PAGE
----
Rupert Grint Swears, Jeeves Outwits Wooster: London StageWarwick Thompson
Rupert Grint puts his “Harry Potter” days firmly behind him with a foul-mouthed and drugged-up performance.
He stars as Sweets in a new production of the 1995 gallows comedy “Mojo” by Jez Butterworth, of “Jerusalem” fame. Sweets is a flailing drug dealer who finds himself in the middle of a turf war in London’s Soho in 1958.
The action takes place in a dank rock’n’roll club. When bits of the owner are found in two bins, a battle breaks out between his psychotic son Baby (Ben Whishaw) and the ambitious club manager Mickey (Brendan Coyle from “Downton Abbey”).
Sweets and his fast-talking friend Potts (an amusingly hyperactive Daniel Mays) get caught in the crossfire, and their puffed-up gangster swagger soon turns to quivering jelly. Grint does a particularly good line in bug-eyed sweaty panic.
The plot flags a bit in Act 2, and the bloody denouement lacks a crucial cornerstone of motivation.
Whishaw’s performance is powerful compensation. He’s gentle one moment, sadistic the next, and creates terror with a smile. It travels at the speed of a bullet in Ian Rickson’s well-choreographed production. Rating: ****.
There’s comedy of a different sort in “Perfect Nonsense,” based on the Jeeves and Wooster stories of P.G. Wodehouse.
Stephen Mangan stars as Bertie Wooster, a well-meaning toff who gets tangled in a knot of theft schemes, complicated courtships, and terrifying uncles.
The other roles are taken by Matthew Macfadyen and Mark Hadfield, and the costume changes and role doublings are handled with expert silliness. (Macfadyen simultaneously plays a pert niece and her spluttering mustachioed guardian at one point.)
Jeeves, Bertie’s famously capable “gentleman’s gentleman,” creates the set and scenery -- including a stage revolve -- to help his master tell the story.
The only quibble is that the character of Jeeves gets a bit lost in the role-doubling mayhem. He’s just one of Macfadyen’s many parts in the show, and not quite the linchpin he might be.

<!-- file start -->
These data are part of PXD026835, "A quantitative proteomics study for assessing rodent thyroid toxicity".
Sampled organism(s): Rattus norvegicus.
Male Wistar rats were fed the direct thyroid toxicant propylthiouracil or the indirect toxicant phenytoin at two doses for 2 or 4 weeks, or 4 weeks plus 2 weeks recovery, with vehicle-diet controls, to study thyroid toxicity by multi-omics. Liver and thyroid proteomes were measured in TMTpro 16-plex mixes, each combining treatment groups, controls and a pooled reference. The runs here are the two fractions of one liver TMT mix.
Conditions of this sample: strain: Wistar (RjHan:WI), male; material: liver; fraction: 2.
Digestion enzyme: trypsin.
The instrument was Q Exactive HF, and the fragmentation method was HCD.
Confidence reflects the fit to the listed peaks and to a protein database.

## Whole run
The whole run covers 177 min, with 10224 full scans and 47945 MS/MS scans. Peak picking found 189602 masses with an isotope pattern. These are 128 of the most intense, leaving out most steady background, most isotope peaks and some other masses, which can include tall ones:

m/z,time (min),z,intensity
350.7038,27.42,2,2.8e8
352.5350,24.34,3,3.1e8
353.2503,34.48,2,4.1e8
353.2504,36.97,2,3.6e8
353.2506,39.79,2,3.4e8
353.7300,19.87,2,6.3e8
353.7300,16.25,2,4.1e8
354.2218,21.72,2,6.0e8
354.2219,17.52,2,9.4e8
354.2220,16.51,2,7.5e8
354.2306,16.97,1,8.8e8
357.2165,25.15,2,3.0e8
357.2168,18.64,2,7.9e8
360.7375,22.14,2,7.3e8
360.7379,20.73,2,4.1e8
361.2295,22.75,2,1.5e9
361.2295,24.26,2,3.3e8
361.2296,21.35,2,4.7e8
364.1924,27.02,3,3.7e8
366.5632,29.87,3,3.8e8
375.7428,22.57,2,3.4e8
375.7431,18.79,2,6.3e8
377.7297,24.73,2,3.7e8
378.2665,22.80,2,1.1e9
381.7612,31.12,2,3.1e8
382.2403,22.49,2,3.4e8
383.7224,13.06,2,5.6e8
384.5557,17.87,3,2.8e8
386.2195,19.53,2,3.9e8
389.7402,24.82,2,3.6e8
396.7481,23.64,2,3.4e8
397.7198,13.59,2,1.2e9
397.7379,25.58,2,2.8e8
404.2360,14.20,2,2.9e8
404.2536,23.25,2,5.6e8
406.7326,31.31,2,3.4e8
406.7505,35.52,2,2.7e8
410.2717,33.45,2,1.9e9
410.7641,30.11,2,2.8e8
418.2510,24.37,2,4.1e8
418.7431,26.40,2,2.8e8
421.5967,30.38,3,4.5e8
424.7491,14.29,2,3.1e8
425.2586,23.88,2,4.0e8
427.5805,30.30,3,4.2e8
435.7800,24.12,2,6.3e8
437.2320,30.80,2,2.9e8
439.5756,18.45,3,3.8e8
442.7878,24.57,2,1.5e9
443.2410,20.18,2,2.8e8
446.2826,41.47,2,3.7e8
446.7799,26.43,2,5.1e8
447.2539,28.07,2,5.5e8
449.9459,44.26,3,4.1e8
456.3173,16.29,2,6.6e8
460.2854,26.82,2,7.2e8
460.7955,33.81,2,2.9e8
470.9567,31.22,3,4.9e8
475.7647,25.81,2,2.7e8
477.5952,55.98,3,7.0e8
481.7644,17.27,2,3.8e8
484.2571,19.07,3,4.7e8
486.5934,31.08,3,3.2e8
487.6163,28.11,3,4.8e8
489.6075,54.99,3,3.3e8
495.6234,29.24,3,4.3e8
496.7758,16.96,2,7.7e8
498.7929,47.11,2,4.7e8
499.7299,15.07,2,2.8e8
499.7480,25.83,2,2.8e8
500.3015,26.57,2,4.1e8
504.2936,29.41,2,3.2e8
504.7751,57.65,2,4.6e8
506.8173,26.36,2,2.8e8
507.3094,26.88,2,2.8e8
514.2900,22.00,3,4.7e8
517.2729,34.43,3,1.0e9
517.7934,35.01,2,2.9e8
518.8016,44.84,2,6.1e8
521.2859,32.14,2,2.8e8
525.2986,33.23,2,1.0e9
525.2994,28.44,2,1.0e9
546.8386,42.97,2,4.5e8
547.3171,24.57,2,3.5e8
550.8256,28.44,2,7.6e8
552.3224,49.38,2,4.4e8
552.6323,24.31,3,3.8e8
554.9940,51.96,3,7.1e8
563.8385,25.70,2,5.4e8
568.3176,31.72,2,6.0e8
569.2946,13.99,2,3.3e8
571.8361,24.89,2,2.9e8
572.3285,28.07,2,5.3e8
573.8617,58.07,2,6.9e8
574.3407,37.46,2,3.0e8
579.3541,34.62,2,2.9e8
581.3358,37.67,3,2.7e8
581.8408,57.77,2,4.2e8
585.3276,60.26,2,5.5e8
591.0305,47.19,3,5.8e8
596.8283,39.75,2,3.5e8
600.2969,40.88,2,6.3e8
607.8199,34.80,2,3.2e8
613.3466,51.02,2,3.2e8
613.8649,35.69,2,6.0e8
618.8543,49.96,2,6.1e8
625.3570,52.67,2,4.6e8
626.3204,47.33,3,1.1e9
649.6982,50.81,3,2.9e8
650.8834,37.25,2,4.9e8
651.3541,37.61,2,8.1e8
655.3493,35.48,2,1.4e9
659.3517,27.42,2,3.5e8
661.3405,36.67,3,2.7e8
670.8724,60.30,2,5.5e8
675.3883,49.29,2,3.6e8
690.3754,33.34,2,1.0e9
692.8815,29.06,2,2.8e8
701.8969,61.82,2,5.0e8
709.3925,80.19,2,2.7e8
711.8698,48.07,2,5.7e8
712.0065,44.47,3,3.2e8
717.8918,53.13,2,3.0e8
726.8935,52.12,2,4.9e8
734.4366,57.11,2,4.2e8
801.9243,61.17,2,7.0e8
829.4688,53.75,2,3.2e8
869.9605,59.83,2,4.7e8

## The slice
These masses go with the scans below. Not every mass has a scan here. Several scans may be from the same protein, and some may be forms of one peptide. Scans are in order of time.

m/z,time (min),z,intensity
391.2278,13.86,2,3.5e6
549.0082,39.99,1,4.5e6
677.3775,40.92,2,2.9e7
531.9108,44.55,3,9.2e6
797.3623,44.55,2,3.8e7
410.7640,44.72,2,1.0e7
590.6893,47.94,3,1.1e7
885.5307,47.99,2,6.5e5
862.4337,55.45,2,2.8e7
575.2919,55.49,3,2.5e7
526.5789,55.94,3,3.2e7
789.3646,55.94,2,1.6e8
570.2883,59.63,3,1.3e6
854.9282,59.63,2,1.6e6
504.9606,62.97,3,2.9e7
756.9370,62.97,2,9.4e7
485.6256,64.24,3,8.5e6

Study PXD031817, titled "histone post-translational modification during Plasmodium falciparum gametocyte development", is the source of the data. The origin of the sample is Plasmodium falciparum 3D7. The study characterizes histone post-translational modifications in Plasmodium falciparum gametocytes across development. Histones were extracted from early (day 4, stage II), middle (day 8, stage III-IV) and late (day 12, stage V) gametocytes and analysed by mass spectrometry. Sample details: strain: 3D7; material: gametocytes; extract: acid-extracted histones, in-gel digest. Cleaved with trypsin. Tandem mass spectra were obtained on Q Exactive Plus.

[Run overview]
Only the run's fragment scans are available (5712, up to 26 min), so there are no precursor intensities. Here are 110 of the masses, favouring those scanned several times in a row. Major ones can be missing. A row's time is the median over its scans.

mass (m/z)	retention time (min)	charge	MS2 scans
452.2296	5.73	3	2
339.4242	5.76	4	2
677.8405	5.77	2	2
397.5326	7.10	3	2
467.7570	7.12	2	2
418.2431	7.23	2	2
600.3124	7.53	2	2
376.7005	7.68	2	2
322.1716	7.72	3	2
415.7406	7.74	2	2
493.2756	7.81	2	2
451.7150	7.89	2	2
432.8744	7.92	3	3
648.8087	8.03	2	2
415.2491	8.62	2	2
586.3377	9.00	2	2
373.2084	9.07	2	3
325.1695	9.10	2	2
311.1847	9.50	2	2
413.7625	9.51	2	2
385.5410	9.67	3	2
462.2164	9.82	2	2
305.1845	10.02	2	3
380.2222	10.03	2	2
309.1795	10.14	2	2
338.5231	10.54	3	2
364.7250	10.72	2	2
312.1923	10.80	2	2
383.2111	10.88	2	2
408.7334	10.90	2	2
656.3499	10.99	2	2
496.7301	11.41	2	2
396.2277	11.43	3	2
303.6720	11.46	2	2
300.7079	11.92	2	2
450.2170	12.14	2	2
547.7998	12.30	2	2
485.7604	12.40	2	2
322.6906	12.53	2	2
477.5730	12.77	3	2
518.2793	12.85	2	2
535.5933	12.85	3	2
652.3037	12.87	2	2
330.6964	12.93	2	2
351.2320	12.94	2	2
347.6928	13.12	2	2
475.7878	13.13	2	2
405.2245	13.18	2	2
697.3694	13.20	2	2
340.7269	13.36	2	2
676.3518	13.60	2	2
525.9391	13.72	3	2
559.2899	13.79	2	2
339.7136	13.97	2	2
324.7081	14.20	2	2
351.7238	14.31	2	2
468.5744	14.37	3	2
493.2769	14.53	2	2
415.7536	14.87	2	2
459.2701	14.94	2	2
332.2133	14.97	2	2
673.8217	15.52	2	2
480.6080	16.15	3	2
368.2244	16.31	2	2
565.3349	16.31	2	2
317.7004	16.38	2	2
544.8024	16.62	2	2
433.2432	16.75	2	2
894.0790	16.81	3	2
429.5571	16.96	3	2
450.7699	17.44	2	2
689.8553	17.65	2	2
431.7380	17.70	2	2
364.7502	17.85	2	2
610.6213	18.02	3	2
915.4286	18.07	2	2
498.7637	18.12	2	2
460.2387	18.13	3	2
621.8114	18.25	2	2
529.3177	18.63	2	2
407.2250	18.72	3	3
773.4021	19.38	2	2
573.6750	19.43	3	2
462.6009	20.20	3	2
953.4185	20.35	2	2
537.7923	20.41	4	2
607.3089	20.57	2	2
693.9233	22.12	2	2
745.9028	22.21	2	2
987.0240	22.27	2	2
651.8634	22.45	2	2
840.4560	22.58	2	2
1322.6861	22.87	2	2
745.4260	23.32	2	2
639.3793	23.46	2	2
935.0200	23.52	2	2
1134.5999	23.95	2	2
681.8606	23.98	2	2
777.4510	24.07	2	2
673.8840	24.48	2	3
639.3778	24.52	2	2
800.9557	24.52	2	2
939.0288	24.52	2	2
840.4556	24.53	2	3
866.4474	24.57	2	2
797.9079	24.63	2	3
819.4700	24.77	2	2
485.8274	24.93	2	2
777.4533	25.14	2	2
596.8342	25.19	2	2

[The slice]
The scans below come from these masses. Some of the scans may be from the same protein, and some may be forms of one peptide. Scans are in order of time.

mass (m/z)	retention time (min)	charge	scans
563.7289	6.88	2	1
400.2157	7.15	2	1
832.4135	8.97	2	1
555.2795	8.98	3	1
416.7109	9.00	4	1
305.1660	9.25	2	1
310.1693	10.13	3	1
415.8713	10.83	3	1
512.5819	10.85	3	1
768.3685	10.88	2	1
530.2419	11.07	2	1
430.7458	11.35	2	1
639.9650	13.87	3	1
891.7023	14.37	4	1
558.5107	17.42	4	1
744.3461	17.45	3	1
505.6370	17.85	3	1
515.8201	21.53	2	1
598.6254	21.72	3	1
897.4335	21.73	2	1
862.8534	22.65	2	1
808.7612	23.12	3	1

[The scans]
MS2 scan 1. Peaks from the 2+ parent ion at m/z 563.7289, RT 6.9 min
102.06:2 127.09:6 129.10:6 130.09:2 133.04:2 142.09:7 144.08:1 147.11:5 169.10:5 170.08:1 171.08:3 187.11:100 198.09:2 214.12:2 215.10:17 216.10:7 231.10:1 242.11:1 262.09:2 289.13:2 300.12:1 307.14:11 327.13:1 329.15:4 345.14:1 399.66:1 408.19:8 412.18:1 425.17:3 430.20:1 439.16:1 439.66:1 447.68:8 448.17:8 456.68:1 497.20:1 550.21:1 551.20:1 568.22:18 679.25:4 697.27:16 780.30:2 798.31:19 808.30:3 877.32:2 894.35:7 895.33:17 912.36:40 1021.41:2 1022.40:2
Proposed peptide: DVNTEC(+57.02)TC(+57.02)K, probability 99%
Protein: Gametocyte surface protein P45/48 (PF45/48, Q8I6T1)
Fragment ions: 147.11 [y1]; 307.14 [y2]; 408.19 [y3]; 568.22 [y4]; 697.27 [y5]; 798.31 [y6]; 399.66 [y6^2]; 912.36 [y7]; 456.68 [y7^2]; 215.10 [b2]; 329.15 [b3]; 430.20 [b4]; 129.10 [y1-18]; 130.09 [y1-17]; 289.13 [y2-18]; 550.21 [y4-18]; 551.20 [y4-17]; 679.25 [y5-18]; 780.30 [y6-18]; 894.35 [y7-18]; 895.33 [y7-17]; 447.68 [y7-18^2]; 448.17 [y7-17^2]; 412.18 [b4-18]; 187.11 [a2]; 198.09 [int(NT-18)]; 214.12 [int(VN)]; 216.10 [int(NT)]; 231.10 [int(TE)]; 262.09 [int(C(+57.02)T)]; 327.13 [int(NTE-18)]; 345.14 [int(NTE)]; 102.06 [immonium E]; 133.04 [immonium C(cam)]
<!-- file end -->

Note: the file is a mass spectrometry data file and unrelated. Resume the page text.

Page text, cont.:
It’s still as fluffy and precarious as a souffle, and the gags come thick and fast. Rating: ****.
The clever jury-room drama “Twelve Angry Men,” based on Reginald Rose’s 1957 screenplay, comes to the Garrick Theatre.
Martin Shaw plays a juror who believes there may be reasonable doubt about the guilt of a young black man on trial for murdering his father. The other jurors, all white males, are against him, and he fights his corner by picking up on details that the lawyers have missed.
Shaw holds it all together with good-guy tenaciousness, and there’s great support from Jeff Fahey (“Lost”) as his chief antagonist with a hair-trigger temper.
Robert Vaughn (“The Man From U.N.C.L.E.”) suffers heartrending memory losses and has to read many of his lines from sheets of paper. It pulls focus terribly, even when the others stay in character to prompt and help him.
Christopher Haydon’s production is a traditional affair, with the virtues of good old-fashioned stagecraft. Rating: ****.
“Mojo” is at the Harold Pinter Theatre. Information: http://www.atgtickets.com or +44-844-871-7615
“Jeeves and Wooster” is at the Duke of York’s Theatre. http://www.atgtickets.com or +44-844-871-7615
“Twelve Angry Men” is at the Garrick Theatre. http://www.nimaxtheatres.com or +44-844-412-4662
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Muse highlights include Martin Gayford on European art, Scott Reyburn and Katya Kazakina on auctions, Elin McCoy on wine and Jeremy Gerard on U.S. theater.
(Warwick Thompson is a critic for Muse, the arts and leisure section of Bloomberg News. The opinions expressed are his own.)